Since this is a cooking blog and not a blog about birds, it is safe to say that when you see “kiwi” in a recipe here, you can be 100% certain I’m talking about the fruit and not the bird.
So anyhow… back to the kiwi I needed for my class. I went to the grocery store and the price of kiwi was 2 for $1. I needed 10 kiwi and I wasn’t about to pay $5 for them. I remembered that I’d seen kiwi at Costco. Sure enough, there was a big carton for $5.59. When I say a big carton, I mean 30 kiwi! That’s more then I needed, of course, but that’s not the point. The point is, I wasn’t going to pay 50 cents each at one store when I could just as easily pay 19 cents each elsewhere.
Um, yeah, so now I have 20 kiwi sitting here that I have to try and find something to do with. So, it’s gonna be a kiwi weekend.
First up, how about a lesson in how to properly and easily peel a kiwi?
May 12, 2012 6 Comments
Yesterday I told you that I found the recipe I posted on Pinterest and that it was pinned by my friend, Gwen. Coincidentally, while I was whipping up that batch of Lemon Rolls, Gwen emailed me. When I responded, I let her know I was making the rolls she had pinned and that she NEEDED – NO, not just needed, but actually owed it to me, to come by and take some of them off my hands. She refused! Imagine that! Refusing free Meyer Lemon Rolls…OK, she had a good excuse as to why she could not, but still…
So today, in retaliation, I’ve decided to make one of Gwen’s most famous recipes… a version of her granola. Yes, Gwen is famous for her granola, you can check out her blog post HERE to find out why and see Gwen’s recipe. But the real honest-to-goodness reason Gwen is famous for her granola, is because it is so darn good.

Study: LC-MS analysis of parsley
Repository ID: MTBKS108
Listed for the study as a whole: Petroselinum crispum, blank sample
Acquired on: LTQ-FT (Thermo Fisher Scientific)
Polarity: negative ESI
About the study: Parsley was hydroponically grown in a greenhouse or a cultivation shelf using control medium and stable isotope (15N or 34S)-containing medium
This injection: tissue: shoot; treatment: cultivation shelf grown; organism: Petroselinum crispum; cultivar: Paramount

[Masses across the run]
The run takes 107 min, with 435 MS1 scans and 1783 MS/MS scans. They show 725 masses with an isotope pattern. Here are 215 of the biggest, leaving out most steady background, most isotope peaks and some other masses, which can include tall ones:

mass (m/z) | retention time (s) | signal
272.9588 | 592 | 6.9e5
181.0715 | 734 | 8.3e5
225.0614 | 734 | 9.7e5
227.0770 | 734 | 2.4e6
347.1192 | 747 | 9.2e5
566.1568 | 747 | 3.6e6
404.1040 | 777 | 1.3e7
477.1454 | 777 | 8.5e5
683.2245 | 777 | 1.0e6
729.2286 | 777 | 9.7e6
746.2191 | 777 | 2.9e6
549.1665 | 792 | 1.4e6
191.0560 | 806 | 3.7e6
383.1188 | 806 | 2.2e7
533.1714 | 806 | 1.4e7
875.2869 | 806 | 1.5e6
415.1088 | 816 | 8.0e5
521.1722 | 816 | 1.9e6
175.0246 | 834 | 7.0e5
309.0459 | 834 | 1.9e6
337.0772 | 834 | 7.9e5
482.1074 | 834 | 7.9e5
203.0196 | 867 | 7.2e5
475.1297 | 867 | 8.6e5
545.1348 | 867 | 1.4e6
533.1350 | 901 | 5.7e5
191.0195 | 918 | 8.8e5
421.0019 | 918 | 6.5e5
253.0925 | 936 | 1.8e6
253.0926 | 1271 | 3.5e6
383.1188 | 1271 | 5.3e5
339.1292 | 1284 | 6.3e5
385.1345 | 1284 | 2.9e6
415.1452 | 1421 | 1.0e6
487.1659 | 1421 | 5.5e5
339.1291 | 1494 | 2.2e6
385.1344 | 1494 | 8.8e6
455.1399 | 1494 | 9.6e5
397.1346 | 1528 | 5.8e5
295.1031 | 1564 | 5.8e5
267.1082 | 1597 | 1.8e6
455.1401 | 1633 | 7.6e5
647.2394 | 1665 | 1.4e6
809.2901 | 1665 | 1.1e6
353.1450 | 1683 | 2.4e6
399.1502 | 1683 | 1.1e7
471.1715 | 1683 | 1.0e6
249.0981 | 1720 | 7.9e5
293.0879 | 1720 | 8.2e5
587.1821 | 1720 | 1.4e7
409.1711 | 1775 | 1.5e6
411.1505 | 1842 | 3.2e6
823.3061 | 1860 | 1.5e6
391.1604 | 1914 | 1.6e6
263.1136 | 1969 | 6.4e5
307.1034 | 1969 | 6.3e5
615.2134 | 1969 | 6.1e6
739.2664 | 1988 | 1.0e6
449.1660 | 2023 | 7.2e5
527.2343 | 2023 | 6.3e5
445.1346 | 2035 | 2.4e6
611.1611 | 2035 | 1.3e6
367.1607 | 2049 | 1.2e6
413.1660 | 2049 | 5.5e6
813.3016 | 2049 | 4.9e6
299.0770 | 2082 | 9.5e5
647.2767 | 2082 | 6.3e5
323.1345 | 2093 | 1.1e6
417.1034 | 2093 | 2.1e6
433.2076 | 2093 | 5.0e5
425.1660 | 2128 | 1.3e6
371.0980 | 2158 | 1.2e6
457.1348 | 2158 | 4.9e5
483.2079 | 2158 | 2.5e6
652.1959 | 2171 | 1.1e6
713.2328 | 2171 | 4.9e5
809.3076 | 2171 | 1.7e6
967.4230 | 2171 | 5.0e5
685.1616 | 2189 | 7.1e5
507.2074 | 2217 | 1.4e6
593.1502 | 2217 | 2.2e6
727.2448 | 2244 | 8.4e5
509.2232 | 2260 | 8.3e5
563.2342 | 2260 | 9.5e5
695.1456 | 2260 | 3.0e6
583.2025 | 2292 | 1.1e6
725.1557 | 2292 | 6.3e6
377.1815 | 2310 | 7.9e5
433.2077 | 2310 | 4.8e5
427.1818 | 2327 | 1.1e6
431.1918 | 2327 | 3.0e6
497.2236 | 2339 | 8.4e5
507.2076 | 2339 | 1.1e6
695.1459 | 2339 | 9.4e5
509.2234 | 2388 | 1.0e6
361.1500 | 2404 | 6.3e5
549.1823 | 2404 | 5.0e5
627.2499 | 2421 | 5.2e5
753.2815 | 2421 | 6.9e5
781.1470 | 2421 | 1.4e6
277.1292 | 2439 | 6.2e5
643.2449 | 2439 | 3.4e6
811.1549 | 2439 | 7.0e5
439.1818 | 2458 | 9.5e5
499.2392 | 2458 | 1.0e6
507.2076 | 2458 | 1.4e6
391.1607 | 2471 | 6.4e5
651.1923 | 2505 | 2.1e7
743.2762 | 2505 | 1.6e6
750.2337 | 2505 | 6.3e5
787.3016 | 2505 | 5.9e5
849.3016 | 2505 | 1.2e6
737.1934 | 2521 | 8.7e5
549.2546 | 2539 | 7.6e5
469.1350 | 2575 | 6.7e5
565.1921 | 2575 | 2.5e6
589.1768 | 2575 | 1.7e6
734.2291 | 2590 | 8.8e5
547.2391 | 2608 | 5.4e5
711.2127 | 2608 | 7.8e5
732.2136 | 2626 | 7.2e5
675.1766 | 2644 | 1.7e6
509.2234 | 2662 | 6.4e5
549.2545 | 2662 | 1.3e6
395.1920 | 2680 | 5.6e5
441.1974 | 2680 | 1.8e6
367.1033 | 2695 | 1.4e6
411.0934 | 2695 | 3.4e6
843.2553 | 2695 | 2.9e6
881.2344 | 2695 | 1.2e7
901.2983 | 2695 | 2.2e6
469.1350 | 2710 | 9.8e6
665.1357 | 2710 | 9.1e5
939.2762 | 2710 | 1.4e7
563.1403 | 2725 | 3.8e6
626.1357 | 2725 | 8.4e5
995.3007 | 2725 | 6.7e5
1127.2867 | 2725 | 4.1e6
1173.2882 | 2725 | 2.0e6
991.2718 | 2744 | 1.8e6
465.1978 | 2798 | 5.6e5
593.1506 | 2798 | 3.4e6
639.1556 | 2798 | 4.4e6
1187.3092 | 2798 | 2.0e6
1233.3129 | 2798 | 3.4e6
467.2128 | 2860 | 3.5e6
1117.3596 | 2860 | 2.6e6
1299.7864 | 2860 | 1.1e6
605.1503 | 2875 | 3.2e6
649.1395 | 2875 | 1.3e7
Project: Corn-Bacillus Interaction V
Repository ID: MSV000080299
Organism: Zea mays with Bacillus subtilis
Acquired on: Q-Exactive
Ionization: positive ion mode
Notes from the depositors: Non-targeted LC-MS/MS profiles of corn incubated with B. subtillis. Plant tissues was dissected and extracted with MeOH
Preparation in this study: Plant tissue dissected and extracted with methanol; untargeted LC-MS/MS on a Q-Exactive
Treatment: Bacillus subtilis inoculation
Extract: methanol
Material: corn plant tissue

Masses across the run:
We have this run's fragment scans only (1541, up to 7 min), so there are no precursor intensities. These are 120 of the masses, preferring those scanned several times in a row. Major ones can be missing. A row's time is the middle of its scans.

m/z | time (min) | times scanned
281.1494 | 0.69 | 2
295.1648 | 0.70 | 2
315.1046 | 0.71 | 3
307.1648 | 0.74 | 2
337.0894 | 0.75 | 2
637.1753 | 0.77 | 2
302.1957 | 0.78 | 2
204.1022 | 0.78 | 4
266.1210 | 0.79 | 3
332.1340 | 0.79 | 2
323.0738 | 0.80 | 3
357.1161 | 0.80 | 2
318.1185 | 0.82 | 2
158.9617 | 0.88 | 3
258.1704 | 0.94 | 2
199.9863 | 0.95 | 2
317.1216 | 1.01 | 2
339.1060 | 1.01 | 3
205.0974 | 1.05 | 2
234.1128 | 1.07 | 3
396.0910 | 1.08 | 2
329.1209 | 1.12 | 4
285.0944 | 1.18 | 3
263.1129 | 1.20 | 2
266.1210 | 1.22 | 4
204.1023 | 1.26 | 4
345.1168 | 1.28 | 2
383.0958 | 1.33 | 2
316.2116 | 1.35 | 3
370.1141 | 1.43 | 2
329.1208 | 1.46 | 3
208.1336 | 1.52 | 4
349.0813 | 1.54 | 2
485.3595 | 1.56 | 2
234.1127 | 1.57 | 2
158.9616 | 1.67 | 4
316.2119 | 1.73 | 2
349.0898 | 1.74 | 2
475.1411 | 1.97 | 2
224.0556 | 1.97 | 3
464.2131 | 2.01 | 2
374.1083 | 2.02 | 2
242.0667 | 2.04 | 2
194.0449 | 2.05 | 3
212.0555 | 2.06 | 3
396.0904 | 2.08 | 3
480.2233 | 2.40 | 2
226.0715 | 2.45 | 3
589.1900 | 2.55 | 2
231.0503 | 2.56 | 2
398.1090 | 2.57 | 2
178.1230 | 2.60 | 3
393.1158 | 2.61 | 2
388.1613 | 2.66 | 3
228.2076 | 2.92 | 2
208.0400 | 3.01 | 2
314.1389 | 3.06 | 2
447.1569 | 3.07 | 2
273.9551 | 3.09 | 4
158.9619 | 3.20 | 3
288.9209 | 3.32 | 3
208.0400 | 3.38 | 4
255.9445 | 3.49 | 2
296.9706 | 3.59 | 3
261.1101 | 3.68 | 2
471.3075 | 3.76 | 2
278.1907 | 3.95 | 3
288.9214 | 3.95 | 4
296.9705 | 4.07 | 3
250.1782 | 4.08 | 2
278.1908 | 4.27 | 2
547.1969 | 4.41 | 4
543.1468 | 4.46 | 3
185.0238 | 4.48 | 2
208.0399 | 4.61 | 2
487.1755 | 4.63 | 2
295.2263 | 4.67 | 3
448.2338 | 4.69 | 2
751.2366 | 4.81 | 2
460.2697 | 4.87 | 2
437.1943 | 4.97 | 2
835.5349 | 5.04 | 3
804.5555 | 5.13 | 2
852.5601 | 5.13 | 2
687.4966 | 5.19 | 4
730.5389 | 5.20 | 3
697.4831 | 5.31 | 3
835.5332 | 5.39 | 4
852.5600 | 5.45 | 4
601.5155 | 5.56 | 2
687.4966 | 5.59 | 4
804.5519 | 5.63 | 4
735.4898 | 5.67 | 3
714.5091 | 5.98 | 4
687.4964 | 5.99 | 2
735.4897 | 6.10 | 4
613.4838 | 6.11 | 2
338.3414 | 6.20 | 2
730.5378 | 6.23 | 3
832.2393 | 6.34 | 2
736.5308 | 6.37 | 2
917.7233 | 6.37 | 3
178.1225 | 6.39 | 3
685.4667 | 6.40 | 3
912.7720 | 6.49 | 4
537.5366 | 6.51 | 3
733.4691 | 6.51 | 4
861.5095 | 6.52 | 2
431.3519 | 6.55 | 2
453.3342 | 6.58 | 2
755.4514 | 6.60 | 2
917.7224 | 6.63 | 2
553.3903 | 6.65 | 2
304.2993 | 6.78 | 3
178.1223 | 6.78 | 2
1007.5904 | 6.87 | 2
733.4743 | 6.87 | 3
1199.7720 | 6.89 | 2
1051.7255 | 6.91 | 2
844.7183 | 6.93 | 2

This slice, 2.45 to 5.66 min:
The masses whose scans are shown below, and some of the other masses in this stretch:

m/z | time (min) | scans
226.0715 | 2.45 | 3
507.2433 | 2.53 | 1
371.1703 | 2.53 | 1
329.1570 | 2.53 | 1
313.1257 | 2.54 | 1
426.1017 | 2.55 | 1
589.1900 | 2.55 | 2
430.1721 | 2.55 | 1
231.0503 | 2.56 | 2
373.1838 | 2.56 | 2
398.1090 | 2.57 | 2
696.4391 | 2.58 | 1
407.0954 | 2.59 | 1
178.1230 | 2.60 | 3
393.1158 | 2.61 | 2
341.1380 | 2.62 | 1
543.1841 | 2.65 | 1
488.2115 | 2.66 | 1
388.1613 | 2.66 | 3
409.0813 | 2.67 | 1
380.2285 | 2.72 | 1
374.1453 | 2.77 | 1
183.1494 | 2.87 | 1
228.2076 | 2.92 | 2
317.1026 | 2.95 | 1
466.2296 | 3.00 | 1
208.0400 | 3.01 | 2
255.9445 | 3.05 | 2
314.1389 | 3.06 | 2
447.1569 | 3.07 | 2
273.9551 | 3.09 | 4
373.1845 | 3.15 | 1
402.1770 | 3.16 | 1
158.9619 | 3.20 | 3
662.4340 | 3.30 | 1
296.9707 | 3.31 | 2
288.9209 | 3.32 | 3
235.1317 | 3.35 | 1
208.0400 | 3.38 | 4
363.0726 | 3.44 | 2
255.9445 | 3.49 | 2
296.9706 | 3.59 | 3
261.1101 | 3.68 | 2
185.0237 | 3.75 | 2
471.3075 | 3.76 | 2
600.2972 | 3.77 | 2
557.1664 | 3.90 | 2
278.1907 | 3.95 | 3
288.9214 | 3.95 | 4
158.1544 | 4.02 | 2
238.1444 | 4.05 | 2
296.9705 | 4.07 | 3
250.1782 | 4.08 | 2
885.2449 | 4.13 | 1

Below is my version of Gwen’s Granola with a few tweaks of my own. I’ve taken the name of the of the Good Witch of the North, from Broadway’s Wicked, which also happens to be a combination our two names – Gwen and Linda… and named it…
March 27, 2012 3 Comments
In all honesty, I am not fully recovered from the big weekend lobster bake… still putting away all that stuff I dragged out of storage. Plus, I have been busy making lobster stock from all those shells. Therefore, we’ll start the week of recipes slowly and begin with clarified butter. This was used for dipping the lobster and other seafood into.
Clarified butter is what is left when melting unsalted butter – after the water evaporates, some solids float to the surface and are skimmed off, and the remainder of the milk solids sink to the bottom and are left behind when the butter fat (the clarified butter) is poured off.
Drawn butter is an American term for clarified butter. It has a higher smoke point than regular butter, which makes it much better for sautéing. It also has a longer shelf life than fresh butter and since is has negligible amounts of lactose, it is more acceptable to people with lactose intolerance.
And just in case you’ve heard of it before and have been wondering… ghee is the East Indian form of clarified butter.
Also note that there is about a 25% loss in the quantity of butter, after clarifying. You may clarify any amount of butter. I started with 2 sticks (1 cup) but realized that would not be enough for the dinner party, so I ended up clarifying another 2 sticks, or a full pound of butter.
Feel free to save the milk solids you’ve skimmed off. They can be added to rice, polenta, soups, popcorn, or even your morning toast or oatmeal. I used them in the boiled potatoes at the lobster bake ~ that recipe will be up in a few days.
January 23, 2012 1 Comment
Weekly Tip #10
I think I may have missed a week of “tip time”. We did have “game time” last week though. To make it up to you, an extra tip this week.
Holiday Baking Special Edition
December 16, 2011 3 Comments
Weekly Tip #9